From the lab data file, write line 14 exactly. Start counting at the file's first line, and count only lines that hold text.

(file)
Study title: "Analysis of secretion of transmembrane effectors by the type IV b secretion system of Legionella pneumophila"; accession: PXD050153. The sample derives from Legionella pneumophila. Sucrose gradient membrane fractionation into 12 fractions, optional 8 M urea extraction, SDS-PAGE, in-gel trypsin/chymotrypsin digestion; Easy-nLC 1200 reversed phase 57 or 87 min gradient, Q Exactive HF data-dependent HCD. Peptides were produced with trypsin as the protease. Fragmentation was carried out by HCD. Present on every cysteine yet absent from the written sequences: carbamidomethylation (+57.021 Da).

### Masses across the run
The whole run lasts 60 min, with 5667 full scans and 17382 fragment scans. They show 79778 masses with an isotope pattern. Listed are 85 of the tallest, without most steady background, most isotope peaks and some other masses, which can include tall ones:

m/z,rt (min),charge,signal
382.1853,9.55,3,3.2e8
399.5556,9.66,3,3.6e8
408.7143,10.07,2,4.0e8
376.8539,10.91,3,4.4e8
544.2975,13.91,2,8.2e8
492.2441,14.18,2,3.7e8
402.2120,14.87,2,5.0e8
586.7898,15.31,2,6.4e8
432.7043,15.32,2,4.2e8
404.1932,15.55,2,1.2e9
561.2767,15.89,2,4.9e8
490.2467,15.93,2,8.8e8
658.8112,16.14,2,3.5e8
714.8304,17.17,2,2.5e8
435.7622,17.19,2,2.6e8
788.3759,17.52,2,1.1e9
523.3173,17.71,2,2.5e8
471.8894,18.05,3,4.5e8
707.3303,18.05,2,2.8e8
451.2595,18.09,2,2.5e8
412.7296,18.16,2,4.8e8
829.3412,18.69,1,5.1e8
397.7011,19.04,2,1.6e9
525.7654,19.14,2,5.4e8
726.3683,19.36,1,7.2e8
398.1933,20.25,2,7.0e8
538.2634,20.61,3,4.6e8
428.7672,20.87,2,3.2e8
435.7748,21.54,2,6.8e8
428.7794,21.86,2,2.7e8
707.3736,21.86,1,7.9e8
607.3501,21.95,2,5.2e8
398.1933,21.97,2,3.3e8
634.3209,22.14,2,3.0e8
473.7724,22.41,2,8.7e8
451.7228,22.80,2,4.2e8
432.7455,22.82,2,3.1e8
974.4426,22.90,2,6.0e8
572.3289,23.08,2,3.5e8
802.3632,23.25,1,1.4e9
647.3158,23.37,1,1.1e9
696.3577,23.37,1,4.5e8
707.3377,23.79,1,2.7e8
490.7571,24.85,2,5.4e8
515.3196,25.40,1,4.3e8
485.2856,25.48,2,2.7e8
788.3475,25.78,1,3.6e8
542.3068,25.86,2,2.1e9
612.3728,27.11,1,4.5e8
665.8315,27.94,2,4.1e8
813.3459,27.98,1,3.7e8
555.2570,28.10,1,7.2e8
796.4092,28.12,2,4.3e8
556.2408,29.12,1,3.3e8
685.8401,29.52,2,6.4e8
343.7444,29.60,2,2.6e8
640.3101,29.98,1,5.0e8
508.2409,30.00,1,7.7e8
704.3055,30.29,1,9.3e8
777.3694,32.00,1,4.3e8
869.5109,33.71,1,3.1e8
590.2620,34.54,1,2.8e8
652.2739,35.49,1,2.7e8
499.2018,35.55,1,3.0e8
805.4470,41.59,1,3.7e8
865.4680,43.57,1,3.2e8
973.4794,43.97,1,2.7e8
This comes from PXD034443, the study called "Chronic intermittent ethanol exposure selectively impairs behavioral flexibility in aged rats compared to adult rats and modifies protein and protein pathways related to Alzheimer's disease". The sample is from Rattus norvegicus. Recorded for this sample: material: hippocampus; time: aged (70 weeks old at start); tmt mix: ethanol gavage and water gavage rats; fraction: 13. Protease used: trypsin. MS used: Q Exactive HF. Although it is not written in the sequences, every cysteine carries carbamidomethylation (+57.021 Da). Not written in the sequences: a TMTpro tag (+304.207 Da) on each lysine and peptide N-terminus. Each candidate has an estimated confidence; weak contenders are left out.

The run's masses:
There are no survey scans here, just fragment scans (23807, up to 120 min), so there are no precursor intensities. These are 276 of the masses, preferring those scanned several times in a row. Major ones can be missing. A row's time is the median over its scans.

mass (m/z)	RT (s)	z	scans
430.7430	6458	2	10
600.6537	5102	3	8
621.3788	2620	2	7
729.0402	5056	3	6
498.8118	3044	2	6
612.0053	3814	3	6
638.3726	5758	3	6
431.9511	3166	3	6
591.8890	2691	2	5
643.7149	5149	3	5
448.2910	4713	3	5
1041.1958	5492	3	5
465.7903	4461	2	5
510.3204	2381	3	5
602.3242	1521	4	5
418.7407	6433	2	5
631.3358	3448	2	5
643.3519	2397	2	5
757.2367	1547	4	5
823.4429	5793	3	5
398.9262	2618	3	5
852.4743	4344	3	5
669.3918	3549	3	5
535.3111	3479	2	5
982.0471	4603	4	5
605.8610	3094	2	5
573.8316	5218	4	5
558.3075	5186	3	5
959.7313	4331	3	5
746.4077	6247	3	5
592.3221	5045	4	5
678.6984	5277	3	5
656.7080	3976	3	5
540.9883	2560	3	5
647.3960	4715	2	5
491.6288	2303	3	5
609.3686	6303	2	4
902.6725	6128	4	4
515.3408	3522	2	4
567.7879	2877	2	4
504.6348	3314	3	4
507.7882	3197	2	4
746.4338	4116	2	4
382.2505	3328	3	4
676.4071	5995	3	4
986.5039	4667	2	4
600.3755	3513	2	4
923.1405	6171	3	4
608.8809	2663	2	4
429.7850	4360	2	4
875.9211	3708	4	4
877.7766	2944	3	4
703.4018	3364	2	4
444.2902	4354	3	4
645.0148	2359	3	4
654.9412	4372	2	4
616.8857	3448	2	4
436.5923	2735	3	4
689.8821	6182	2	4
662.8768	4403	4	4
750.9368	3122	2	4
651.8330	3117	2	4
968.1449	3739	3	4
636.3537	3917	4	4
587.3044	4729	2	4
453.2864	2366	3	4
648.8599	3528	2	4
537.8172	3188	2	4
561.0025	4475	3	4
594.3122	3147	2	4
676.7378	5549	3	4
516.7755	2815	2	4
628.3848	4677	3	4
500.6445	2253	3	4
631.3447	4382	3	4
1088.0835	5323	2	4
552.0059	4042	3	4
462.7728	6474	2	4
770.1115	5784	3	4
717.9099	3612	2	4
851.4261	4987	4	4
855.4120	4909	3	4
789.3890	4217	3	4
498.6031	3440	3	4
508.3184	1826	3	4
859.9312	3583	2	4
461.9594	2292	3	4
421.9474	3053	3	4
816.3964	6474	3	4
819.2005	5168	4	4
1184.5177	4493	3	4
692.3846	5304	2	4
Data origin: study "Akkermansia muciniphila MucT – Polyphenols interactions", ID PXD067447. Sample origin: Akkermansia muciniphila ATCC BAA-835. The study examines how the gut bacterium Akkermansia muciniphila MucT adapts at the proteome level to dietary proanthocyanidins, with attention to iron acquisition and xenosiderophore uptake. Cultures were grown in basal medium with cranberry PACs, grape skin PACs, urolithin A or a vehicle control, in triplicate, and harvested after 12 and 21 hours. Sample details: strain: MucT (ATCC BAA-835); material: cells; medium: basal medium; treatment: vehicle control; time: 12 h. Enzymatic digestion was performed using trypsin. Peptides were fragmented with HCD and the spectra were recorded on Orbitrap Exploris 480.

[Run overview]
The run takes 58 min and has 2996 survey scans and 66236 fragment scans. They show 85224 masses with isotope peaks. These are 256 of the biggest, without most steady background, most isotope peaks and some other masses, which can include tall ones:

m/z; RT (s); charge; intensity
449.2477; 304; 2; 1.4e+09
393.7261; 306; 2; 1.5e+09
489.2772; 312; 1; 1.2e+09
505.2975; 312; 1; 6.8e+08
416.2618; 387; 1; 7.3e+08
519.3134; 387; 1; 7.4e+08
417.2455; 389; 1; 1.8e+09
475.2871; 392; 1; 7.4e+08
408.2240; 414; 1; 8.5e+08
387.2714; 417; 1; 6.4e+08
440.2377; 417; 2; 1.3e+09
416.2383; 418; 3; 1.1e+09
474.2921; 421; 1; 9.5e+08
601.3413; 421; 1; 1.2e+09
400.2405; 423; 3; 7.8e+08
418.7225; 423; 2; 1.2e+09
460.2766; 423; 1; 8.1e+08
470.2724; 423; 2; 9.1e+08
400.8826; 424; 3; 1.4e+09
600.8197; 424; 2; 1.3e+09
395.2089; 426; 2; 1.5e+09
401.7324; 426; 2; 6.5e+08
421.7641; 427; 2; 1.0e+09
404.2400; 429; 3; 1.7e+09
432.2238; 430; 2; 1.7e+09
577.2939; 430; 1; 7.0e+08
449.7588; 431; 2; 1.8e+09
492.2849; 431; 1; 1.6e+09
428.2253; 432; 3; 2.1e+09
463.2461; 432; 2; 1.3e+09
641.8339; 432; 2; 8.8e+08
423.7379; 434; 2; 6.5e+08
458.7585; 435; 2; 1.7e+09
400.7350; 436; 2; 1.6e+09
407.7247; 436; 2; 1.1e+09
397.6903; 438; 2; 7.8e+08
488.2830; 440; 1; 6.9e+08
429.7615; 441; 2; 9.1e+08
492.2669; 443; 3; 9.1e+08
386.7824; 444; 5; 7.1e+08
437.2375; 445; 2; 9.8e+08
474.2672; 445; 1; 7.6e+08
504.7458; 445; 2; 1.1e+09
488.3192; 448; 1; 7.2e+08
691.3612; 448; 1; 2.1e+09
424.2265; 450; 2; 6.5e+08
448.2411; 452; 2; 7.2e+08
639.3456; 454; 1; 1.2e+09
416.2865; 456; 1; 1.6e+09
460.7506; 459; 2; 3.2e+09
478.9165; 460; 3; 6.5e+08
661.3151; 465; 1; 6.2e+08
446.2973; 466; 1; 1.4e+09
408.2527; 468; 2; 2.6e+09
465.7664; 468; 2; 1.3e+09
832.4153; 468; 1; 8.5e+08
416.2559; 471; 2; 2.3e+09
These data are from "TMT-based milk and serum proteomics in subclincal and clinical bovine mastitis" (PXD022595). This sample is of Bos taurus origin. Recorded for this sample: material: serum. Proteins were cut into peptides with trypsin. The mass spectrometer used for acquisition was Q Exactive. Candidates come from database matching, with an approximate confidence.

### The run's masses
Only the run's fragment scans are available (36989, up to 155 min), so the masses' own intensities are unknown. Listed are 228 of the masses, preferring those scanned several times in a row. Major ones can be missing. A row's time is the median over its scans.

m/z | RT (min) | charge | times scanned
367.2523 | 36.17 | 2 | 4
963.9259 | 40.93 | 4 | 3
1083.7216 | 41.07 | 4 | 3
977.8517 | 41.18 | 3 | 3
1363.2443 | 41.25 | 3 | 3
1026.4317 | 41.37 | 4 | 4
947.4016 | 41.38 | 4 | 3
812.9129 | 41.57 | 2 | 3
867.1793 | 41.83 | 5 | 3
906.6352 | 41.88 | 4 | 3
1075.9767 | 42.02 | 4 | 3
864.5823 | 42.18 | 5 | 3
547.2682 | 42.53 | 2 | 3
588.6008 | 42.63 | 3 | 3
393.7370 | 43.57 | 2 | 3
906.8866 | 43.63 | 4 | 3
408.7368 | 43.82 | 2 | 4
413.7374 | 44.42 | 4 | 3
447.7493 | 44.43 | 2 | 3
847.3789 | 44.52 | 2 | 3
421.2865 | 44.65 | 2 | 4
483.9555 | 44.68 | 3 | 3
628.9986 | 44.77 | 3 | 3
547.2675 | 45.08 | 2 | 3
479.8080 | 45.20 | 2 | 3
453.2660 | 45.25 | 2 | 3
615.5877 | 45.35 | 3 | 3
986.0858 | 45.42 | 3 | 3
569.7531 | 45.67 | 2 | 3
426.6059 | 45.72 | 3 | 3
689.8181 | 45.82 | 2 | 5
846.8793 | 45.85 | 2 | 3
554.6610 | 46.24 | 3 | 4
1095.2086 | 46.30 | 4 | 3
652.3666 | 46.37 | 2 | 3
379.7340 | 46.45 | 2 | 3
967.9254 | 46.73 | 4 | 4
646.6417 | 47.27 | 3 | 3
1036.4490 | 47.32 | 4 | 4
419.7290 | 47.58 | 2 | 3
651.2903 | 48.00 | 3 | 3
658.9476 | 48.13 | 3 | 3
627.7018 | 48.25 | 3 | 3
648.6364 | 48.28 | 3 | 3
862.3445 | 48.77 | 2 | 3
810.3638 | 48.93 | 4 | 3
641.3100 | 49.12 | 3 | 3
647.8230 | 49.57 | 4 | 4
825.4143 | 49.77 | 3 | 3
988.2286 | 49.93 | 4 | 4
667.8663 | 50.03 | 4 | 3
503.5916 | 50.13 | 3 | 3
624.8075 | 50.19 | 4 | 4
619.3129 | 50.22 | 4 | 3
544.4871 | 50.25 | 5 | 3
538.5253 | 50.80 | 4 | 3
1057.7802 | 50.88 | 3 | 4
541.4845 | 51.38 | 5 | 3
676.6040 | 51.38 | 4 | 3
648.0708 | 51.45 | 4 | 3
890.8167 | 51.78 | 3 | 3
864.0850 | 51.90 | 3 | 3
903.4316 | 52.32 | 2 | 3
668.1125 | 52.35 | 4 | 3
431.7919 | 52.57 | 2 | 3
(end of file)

404.1932,15.55,2,1.2e9